Flawed democracies are nations where elections are fair and free and basic civil liberties are honored but may have issues (e.g. media freedom infringement and minor suppression of political opposition and critics). These nations have significant faults in other democratic aspects, including underdeveloped political culture, low levels of participation in politics, and issues in the functioning of governance.
Flawed democracies with certain defects can also be named as defective democracies. The concept was proposed by the political scientists Wolfgang Merkel, Hans-Jürgen Puhle and Aurel S. Croissant at the beginning of the 21st century to subtilize the usual distinction of totalitarian, authoritarian, and democratic political systems. It is based on the concept of embedded democracies.
There are 4 different forms of defective democracies (exclusive democracies, domain democracies, illiberal democracies, delegative democracies) each varying with specifics of what makes said democracies defective. How each nation reaches the point of being a flawed/defective democracy varies on a case by case basis but with many common themes. One recurring theme which has a major impact on the nation’s democracy is the geographical location of the nation. This can have a major impact due to surrounding nations and their influence they can have over other nations in the region. Other causes for defective democracies are: Path of modernization, level of modernization, economic trends, social capital, civil society, political institutions, education.
In recent years, says Keith Dowding in an article that, largely as a result of the massive and growing body of social choice literature, democratic procedures have been seen as necessarily defective. It has been argued that the institutions of both representative and direct democracy cannot be thought to legitimately reveal the true interests of voters or citizens. In this sense, as Winston Churchill famously suggested, democracy was the worst form of government apart from all the rest.
A populist insurgency has exposed deep flaws in the democratic system. According to Hans-Jürgen Puhle, this is so because most of the defects usually have been due to the weakness and the no-implementation of the norms and rules, and of the guarantees of human and civil rights the authority of which depends on their formal and institutional quality and on the respect within society at large for these formal and institutional mechanisms. The more the institutions either do not exist or do not work or are not respected, and the more the formal processes and institutions are substituted for by informal, clientelistic or populist mechanisms and interactions, the more the democratic guarantees will be eroded and become void, the authority of the rules of the game will be contained, and the defects of democracy will be accumulated.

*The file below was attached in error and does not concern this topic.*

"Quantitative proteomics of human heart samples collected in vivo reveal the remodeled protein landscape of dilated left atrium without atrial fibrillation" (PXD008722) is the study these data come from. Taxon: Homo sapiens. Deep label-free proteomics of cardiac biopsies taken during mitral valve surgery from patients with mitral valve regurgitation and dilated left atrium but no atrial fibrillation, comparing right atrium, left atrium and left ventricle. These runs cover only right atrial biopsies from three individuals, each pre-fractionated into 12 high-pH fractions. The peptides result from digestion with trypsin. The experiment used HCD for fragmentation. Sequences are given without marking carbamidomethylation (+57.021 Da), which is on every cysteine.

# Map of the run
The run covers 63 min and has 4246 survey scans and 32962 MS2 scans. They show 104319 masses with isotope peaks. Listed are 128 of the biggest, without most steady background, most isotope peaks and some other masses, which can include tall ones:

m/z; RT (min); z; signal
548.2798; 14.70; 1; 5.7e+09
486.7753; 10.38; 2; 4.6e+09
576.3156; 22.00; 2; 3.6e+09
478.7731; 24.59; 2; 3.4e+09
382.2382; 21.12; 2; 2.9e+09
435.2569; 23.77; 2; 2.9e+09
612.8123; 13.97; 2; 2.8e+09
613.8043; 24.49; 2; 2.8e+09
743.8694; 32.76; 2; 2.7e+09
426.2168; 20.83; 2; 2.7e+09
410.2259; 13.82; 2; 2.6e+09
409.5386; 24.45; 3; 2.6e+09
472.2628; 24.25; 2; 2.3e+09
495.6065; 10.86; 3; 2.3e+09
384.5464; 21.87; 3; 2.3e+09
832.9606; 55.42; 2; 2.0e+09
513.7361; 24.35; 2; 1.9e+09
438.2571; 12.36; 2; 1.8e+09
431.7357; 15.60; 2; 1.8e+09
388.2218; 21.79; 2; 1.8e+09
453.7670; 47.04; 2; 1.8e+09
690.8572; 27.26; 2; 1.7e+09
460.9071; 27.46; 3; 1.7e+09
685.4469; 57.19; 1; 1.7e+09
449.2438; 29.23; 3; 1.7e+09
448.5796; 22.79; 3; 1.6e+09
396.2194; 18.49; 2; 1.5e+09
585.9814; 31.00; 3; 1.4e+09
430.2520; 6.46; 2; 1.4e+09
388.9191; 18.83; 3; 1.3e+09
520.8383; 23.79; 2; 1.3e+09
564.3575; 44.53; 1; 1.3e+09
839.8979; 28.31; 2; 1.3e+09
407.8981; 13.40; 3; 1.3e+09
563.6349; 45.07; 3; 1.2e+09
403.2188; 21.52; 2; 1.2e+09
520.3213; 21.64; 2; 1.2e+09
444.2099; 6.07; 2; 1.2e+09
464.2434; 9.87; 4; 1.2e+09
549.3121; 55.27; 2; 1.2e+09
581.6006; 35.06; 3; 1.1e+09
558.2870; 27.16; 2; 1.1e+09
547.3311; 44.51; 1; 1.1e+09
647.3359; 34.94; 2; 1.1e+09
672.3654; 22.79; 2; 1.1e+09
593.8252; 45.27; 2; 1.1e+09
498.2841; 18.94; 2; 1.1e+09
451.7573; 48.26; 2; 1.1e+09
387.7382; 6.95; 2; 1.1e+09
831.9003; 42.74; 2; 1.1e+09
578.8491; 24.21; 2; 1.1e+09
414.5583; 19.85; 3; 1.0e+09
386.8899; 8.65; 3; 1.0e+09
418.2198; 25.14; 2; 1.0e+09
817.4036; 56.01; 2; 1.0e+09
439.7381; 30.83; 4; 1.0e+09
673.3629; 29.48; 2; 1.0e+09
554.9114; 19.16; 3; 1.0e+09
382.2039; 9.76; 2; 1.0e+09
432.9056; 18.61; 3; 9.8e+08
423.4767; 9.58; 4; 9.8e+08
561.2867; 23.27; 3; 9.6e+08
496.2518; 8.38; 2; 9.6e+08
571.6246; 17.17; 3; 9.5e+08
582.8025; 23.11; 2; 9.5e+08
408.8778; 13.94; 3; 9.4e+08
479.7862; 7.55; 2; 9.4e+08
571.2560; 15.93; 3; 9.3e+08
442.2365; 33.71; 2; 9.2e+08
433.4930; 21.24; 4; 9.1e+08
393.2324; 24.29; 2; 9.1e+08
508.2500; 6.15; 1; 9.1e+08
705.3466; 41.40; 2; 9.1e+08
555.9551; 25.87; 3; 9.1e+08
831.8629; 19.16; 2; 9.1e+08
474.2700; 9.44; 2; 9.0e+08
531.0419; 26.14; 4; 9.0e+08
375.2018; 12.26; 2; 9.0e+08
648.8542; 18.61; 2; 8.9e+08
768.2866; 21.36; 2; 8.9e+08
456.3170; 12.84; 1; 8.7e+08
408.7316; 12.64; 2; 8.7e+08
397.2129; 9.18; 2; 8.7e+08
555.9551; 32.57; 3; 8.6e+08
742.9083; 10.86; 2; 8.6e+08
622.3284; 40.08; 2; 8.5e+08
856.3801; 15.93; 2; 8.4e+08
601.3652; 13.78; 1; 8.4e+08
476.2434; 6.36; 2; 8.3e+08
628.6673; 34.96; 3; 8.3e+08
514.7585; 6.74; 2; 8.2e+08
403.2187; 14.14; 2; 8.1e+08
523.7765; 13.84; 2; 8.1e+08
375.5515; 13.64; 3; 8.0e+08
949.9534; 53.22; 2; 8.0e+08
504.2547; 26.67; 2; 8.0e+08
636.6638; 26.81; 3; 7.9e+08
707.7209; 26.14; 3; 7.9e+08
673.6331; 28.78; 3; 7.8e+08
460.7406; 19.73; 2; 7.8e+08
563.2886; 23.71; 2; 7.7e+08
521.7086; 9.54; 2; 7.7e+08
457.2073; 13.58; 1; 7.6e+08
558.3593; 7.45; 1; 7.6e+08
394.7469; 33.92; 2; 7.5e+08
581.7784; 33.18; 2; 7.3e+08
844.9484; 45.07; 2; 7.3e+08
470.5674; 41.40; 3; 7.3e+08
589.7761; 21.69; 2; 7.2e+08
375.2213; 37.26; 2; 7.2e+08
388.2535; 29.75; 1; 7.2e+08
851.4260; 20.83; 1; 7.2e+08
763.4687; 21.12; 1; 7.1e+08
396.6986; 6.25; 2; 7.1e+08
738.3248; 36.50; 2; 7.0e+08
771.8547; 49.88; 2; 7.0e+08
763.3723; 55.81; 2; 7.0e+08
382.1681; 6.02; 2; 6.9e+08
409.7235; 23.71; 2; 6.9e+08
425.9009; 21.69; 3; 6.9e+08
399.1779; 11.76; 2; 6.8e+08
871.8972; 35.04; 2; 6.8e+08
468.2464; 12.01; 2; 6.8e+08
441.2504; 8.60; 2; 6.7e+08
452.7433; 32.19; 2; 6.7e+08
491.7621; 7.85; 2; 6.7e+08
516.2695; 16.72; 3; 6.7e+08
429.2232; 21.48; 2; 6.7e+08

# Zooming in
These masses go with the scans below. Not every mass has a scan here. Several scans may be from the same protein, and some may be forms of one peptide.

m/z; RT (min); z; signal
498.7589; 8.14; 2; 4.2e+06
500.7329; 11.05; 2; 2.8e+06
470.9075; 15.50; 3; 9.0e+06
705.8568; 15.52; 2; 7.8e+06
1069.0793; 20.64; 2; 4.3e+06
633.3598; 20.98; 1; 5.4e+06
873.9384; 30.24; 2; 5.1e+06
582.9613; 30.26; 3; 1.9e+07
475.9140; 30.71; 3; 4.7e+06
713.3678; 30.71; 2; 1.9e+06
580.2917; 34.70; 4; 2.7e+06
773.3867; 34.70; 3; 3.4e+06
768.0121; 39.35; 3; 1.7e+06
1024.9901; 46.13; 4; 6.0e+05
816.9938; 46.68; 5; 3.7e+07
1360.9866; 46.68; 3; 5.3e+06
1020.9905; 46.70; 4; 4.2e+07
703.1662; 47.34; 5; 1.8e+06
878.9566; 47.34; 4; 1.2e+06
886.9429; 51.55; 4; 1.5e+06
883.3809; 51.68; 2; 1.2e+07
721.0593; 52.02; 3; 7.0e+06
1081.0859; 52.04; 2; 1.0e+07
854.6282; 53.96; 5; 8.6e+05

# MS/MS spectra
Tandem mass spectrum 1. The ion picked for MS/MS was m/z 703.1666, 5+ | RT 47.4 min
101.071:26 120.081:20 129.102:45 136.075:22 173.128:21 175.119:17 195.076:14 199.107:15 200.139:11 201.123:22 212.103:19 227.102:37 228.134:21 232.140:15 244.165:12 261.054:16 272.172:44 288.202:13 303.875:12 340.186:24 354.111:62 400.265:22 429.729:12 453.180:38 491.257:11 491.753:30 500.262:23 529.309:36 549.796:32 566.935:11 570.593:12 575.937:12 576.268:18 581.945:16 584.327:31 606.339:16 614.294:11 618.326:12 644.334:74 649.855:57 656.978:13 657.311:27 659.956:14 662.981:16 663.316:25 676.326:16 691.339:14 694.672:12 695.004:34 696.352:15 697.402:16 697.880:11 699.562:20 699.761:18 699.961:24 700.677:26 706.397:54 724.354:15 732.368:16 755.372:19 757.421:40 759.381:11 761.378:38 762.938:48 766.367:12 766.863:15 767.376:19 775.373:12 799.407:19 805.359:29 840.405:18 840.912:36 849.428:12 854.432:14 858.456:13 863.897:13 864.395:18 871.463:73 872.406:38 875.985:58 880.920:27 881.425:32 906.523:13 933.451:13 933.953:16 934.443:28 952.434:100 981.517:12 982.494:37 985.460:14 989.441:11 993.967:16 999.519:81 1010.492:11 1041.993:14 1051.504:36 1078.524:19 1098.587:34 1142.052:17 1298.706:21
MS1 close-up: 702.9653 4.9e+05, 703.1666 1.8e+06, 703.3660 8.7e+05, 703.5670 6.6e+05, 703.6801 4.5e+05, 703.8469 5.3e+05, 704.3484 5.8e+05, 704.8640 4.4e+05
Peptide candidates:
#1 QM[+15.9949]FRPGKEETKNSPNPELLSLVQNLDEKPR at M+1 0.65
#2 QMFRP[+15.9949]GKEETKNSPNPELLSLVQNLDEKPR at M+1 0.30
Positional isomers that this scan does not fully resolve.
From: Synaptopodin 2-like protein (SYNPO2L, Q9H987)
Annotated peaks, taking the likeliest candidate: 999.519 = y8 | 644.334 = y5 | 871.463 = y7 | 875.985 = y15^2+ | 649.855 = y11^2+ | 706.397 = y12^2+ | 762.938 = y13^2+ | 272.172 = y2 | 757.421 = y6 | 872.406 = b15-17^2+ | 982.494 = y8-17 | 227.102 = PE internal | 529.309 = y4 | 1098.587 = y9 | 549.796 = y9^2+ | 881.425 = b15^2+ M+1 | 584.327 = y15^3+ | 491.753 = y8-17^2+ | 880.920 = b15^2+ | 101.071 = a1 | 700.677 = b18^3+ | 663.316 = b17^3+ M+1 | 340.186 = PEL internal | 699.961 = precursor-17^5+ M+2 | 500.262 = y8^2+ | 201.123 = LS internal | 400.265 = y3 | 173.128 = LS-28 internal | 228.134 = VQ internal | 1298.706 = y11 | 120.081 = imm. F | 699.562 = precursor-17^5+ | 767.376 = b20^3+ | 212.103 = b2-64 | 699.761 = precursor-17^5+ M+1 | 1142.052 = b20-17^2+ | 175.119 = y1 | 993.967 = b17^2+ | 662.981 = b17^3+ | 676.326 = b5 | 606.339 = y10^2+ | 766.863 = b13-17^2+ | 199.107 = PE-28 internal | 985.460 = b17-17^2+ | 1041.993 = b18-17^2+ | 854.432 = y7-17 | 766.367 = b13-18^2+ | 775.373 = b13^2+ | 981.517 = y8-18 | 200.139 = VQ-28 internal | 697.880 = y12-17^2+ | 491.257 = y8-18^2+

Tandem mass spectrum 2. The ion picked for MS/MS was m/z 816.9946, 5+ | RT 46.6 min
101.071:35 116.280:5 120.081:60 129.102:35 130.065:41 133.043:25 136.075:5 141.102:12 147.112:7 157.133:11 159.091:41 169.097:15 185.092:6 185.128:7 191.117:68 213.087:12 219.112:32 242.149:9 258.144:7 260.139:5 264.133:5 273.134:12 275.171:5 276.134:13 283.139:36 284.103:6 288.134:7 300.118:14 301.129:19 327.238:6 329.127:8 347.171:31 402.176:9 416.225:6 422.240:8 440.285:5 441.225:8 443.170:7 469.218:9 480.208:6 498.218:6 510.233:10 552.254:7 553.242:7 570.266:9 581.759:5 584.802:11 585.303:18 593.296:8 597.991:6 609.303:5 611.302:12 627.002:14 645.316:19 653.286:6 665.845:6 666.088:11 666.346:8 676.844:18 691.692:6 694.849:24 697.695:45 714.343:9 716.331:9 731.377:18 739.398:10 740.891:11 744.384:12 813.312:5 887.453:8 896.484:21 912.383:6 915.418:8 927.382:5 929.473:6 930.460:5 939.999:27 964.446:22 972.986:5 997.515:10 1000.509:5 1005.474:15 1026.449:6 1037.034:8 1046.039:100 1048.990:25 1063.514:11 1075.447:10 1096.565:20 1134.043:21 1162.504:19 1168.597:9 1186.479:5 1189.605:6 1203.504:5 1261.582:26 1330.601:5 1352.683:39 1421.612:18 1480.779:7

According to an interview by Ruth Wodak, where right-wing populist parties have actually won the majority of votes (e.g. in Turkey, Poland and Hungary), they have immediately attempted to destabilize salient democratic institutions (in the media, justice and education spheres) and distance themselves from constitutive democratic principles such as the separation of powers, and human rights conventions. Thus, she concludes that right-wing populist parties pose both short-term and long-term threats to democracy.
An IDEA report points that “the number of populist parties in government has never been as high as it is today—nearly doubling over the last 15 years. More than half are located in Europe, while the rest are spread throughout the Americas and Asia. The rise of populist parties, movements and politicians opposing established political elites can be seen as a reaction to the perceived underperformance of democracies and as a sign of crisis among mainstream political parties. However, there is also a more ‘benign’ view of populism, whereby it is seen as contributing to the reinvigoration of democracy by identifying flaws and failures in current democratic systems, placing issues on the public agenda and pushing forward necessary reform. Many populists question the legitimacy of competing political actors and segregate outsiders from ‘the people’. When voted into government, populists often seek to weaken the formal and informal accountability institutions that check executive authority and protect political pluralism. Democratically elected actors challenging and weakening the norms and institutions underpinning liberal democracy thus turns contemporary populism into a complex challenge for democracy.”
According to IDEA report “The Global State of Democracy – GSoD”, populist governments diminish the quality of democracy relative to non-populist governments. Of the 28 aspects forming the GSoD Indices, 22 experienced declines under populist governments. Only six aspects of democracy improved under populist governments, none of them significantly. The only aspect of democracy that has improved more under populist governments than under non-populist governments is Electoral Participation. However, the GSoD data shows that populist presidents and governments tend to make democratic backsliding more likely and to increase the scope of backsliding.
“Embedded and Defective Democracies: Where Does Israel Stand?”, Wolfgang Merkel, in: Tamar S. Hermann (ed.): By the People, For the People, Without the People? The Emergence of (Anti)Political Sentiment in Western Democracies and in Israel. Jerusalem: The Israel Democracy Institute: 185-225.